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Publisher
American Medical Association
Copyright
Copyright © 1976 American Medical Association. All Rights Reserved.
ISSN
0004-0010
eISSN
1538-3644
DOI
10.1001/archsurg.1976.01360190022003
Publisher site
See Article on Publisher Site

Abstract

Abstract • Disposable products today are an important part of the multibillion dollar health devices industry. A few heavy-usage and low-usage examples of disposable products used by surgeons are chosen to demonstrate that in a 1,000-bed hospital, economy is rarely, if ever, a reason for converting from reusables to disposables. The actual reasons are more closely related to individual preference, availability, convenience, dependability, safety, and, in some cases, manufacturer's promotion. In a 24-hospital study of surgical apparel, it was found that only caps, masks, shoe covers, and other small items approached parity in cost between disposable and reusable items, whereas the per-use cost of reusable larger items such as gowns and drapes was still much lower than that of their disposable counterparts. However, each hospital must make its own decisions based on all factors, not on economy alone. (Arch Surg 111:20-26, 1976) References 1. Badner B, Zelner L, Merchant R, et al: A fresh look at cost of hospital laundry vs disposables . Institutional Laundry 17:8-13, 1973. 2. Badner B, Zelner L, Merchant R, et al: Costs of linen vs. disposable O.R. packs: Results of analysis of recycling and storage costs in 24 hospitals of various sizes and types . Hospitals 47:10-13, 1973. 3. Emerzian ADJ, Lehan D: A Cost Prediction Instrument for Reusable Gown Packs . Department of Industrial Administration, Storrs, University of Connecticut, 1967. 4. Emerzian ADJ, Lehan D: Analysis of OB pack costs. Hosp Management 1968, pp 16-20. 5. Jaeger RJ, Rubin RJ: Migration of a phthalate ester plasticizer from polyvinyl chloride blood bags into stored human tissue and its location in human tissues . N Engl J Med 287:1114-1118, 1972.Crossref 6. Hillman L, Goodwin SL, Sherman WR: Identification and measurement of plasticizer in neonatal tissues after umbilical catheters and blood products . N Engl J Med 292:381-386, 1975.Crossref 7. Stetson JB: Tracheostomy or prolonged intubation . Anesthesia 20:508, 1965.Crossref 8. Guess WL, et al: Parenteral toxicity of a series of dioctyl and dibutyl tin stabilizers used in PVC formulations . Tech Papers Soc Plast Engineers 12:XXV-4, 1956. 9. Guess WL, Stetson JB: Agar diffusion method for toxicity screening of plastic on cultured cell monolayers . J Pharm Sci 54:118-122, 1965.Crossref 10. Rendell-Baker L: Hazards of prolonged intubation and tracheotomy equipment , editorial. JAMA 204:162-163, 1968.Crossref 11. Laufman H, Eudy WW, Vandernoot AM, et al: Strike-through of moist contamination by woven and nonwoven surgical materials . Ann Surg 181:857-862, 1975.Crossref 12. Tinker MA, Burdman D, Deysine M, et al: Granulomatous peritonitis due to cellulose fibers from disposable surgical fabrics . Ann Surg 180:831-835, 1964. 13. Dimmick JE, Bove KE, McAdams AJ, et al: Fiber embolization—a hazard of cardiac surgery and catheterization . N Engl J Med 292:685, 1975.Crossref 14. Disposable catheters and guidewires . Contemp Surg 6:40-41, 1975.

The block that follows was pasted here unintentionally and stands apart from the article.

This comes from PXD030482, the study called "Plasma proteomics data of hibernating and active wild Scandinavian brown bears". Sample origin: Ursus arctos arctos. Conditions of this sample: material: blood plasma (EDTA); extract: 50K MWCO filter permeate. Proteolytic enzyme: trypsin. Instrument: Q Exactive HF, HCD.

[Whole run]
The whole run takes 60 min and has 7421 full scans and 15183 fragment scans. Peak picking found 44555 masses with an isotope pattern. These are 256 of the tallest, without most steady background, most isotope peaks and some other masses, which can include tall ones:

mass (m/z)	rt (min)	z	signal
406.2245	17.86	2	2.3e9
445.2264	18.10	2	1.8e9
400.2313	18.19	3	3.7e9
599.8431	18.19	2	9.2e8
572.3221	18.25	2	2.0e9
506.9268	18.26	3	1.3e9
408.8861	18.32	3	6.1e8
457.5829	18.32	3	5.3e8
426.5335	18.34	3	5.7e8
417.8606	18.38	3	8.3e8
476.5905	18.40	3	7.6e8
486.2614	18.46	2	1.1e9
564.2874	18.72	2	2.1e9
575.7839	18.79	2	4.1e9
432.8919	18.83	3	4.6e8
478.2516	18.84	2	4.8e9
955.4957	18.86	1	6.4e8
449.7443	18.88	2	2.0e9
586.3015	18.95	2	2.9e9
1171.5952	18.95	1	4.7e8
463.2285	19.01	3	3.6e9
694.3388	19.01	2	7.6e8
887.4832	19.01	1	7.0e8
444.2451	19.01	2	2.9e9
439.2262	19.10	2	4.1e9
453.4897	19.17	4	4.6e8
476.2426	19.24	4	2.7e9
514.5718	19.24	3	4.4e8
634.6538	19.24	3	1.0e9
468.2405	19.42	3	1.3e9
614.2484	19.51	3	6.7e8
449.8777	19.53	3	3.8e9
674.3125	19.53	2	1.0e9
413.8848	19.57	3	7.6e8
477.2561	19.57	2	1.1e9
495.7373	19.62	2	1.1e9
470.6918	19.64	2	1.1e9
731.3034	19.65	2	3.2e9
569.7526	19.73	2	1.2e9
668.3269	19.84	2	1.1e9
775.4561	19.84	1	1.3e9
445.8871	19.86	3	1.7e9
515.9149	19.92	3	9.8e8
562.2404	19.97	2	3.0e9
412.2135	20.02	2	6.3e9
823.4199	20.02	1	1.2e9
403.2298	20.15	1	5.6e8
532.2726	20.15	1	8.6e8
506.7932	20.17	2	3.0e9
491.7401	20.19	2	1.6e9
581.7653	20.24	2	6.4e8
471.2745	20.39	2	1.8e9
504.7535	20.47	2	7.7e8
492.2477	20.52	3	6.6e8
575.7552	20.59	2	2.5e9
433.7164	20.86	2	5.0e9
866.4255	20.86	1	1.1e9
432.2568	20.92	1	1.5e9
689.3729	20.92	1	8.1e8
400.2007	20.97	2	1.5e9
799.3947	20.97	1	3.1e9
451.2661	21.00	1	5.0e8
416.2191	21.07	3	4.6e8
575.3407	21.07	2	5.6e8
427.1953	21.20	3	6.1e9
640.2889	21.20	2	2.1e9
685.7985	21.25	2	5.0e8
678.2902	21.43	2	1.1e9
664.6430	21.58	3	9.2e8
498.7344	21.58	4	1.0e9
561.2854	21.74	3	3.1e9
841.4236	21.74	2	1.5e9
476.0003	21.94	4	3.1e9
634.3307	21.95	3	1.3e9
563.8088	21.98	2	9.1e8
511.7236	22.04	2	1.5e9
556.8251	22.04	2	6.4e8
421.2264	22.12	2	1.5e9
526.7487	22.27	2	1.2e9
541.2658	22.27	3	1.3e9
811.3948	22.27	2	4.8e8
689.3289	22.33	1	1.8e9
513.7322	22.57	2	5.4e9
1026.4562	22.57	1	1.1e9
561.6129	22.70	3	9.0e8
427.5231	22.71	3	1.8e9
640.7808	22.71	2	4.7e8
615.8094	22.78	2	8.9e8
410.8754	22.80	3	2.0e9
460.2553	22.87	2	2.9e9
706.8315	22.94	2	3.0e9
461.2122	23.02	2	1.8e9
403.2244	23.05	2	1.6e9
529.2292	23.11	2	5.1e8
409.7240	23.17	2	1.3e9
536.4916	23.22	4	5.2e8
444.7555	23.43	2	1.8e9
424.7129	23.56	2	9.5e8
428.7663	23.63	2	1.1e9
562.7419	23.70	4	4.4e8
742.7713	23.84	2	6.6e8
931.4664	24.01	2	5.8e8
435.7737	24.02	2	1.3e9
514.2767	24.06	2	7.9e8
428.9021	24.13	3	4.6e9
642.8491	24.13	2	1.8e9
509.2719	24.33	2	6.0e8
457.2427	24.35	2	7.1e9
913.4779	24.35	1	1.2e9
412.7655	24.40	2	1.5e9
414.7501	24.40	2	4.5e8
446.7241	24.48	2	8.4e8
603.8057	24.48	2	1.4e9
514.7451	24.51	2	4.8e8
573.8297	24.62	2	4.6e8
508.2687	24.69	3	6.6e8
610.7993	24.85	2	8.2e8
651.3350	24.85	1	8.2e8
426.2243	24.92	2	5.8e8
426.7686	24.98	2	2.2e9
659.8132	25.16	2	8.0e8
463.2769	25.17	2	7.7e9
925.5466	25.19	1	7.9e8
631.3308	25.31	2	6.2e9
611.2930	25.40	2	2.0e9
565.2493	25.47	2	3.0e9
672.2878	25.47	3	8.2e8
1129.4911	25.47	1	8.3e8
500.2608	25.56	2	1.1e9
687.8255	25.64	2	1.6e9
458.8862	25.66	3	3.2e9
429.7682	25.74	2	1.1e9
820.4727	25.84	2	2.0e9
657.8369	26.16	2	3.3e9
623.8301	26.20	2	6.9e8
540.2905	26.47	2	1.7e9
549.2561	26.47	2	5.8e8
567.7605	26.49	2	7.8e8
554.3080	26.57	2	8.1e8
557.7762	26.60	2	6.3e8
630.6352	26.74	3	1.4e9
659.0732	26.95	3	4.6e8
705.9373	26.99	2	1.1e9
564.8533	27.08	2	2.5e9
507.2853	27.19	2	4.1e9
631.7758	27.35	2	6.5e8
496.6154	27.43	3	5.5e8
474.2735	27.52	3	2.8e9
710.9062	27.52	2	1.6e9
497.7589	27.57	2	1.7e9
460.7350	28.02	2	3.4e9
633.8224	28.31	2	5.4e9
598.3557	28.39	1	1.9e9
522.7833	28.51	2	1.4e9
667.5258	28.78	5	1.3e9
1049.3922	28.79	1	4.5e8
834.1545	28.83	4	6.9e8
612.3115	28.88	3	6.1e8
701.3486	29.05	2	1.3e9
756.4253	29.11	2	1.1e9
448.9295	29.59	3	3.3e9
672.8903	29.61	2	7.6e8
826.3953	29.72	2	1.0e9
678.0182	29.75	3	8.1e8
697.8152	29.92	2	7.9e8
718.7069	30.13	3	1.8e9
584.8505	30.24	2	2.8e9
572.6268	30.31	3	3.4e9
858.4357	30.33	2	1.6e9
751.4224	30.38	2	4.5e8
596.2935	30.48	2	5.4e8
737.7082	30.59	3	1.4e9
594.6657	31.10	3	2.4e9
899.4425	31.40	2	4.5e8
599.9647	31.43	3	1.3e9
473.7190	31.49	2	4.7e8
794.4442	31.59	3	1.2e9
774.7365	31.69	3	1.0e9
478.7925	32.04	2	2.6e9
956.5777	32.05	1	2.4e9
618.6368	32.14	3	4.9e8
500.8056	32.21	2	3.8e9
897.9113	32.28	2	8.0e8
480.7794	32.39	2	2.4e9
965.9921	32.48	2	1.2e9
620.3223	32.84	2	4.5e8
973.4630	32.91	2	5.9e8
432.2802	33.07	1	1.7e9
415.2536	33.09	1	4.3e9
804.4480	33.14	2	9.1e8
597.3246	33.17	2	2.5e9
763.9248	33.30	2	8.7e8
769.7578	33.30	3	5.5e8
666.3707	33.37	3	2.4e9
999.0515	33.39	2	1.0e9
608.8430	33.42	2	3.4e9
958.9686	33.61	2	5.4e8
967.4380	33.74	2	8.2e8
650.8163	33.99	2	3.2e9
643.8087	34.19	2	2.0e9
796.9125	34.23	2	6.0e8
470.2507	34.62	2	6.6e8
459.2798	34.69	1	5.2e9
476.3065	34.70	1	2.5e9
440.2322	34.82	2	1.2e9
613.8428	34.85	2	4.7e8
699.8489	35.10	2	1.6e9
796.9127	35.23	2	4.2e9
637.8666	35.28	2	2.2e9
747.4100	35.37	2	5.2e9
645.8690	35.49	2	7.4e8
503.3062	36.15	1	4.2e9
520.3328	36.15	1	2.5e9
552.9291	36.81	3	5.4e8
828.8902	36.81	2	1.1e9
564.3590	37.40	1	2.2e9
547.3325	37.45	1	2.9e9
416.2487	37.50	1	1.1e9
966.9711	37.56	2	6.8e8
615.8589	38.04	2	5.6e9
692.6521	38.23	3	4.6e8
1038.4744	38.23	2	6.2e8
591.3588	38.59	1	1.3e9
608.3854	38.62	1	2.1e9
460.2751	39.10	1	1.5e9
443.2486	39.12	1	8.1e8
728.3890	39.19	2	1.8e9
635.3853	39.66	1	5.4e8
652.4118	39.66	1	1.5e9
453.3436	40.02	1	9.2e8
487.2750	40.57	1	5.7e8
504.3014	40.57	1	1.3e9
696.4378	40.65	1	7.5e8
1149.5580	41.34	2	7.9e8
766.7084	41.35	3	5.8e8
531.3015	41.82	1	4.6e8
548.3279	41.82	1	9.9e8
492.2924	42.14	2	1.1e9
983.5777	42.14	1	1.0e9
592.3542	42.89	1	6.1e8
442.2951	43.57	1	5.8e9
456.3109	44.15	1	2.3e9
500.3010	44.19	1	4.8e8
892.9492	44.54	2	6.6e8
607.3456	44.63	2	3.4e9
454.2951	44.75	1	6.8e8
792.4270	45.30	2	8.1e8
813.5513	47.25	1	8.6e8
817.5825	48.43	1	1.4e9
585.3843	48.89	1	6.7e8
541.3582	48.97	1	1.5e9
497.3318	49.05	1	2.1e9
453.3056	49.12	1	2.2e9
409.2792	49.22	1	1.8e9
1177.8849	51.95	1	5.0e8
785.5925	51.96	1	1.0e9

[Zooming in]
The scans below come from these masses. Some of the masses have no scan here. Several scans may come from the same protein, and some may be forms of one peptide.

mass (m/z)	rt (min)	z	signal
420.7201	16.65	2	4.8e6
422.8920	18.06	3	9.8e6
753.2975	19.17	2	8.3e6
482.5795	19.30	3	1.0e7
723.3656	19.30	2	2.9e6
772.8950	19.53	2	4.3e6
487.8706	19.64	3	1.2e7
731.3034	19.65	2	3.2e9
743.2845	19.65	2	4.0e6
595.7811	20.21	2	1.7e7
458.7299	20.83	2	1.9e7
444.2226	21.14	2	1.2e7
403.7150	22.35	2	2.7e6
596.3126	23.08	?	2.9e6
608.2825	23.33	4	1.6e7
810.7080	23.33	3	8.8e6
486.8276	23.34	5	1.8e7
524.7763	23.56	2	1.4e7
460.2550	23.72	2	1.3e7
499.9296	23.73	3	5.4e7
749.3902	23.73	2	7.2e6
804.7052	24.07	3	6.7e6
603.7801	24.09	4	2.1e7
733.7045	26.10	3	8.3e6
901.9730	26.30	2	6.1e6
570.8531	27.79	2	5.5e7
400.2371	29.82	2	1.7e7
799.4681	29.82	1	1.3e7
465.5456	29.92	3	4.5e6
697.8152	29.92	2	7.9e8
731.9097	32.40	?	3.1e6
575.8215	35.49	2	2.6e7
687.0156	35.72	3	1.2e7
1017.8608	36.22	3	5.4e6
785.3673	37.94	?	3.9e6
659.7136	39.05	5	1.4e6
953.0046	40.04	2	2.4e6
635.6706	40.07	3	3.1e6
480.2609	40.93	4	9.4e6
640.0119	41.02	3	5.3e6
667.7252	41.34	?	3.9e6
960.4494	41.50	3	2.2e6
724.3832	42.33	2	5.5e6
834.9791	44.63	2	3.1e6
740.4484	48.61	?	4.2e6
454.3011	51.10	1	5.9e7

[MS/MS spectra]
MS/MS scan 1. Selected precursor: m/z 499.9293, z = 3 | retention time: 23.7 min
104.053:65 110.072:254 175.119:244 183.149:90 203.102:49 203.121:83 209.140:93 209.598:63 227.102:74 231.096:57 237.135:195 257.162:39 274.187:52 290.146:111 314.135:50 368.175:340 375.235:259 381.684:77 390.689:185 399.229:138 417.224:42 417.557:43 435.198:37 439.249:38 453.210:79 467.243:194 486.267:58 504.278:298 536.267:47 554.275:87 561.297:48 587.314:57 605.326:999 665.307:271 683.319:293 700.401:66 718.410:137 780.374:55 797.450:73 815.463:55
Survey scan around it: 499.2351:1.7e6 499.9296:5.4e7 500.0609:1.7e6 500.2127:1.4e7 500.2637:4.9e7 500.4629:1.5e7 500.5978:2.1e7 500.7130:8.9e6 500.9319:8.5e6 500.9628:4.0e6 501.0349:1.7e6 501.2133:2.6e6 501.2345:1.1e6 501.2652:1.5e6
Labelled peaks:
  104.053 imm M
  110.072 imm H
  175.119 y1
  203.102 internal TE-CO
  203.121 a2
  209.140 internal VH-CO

Journal

Archives of SurgeryAmerican Medical Association

Published: Jan 1, 1976

References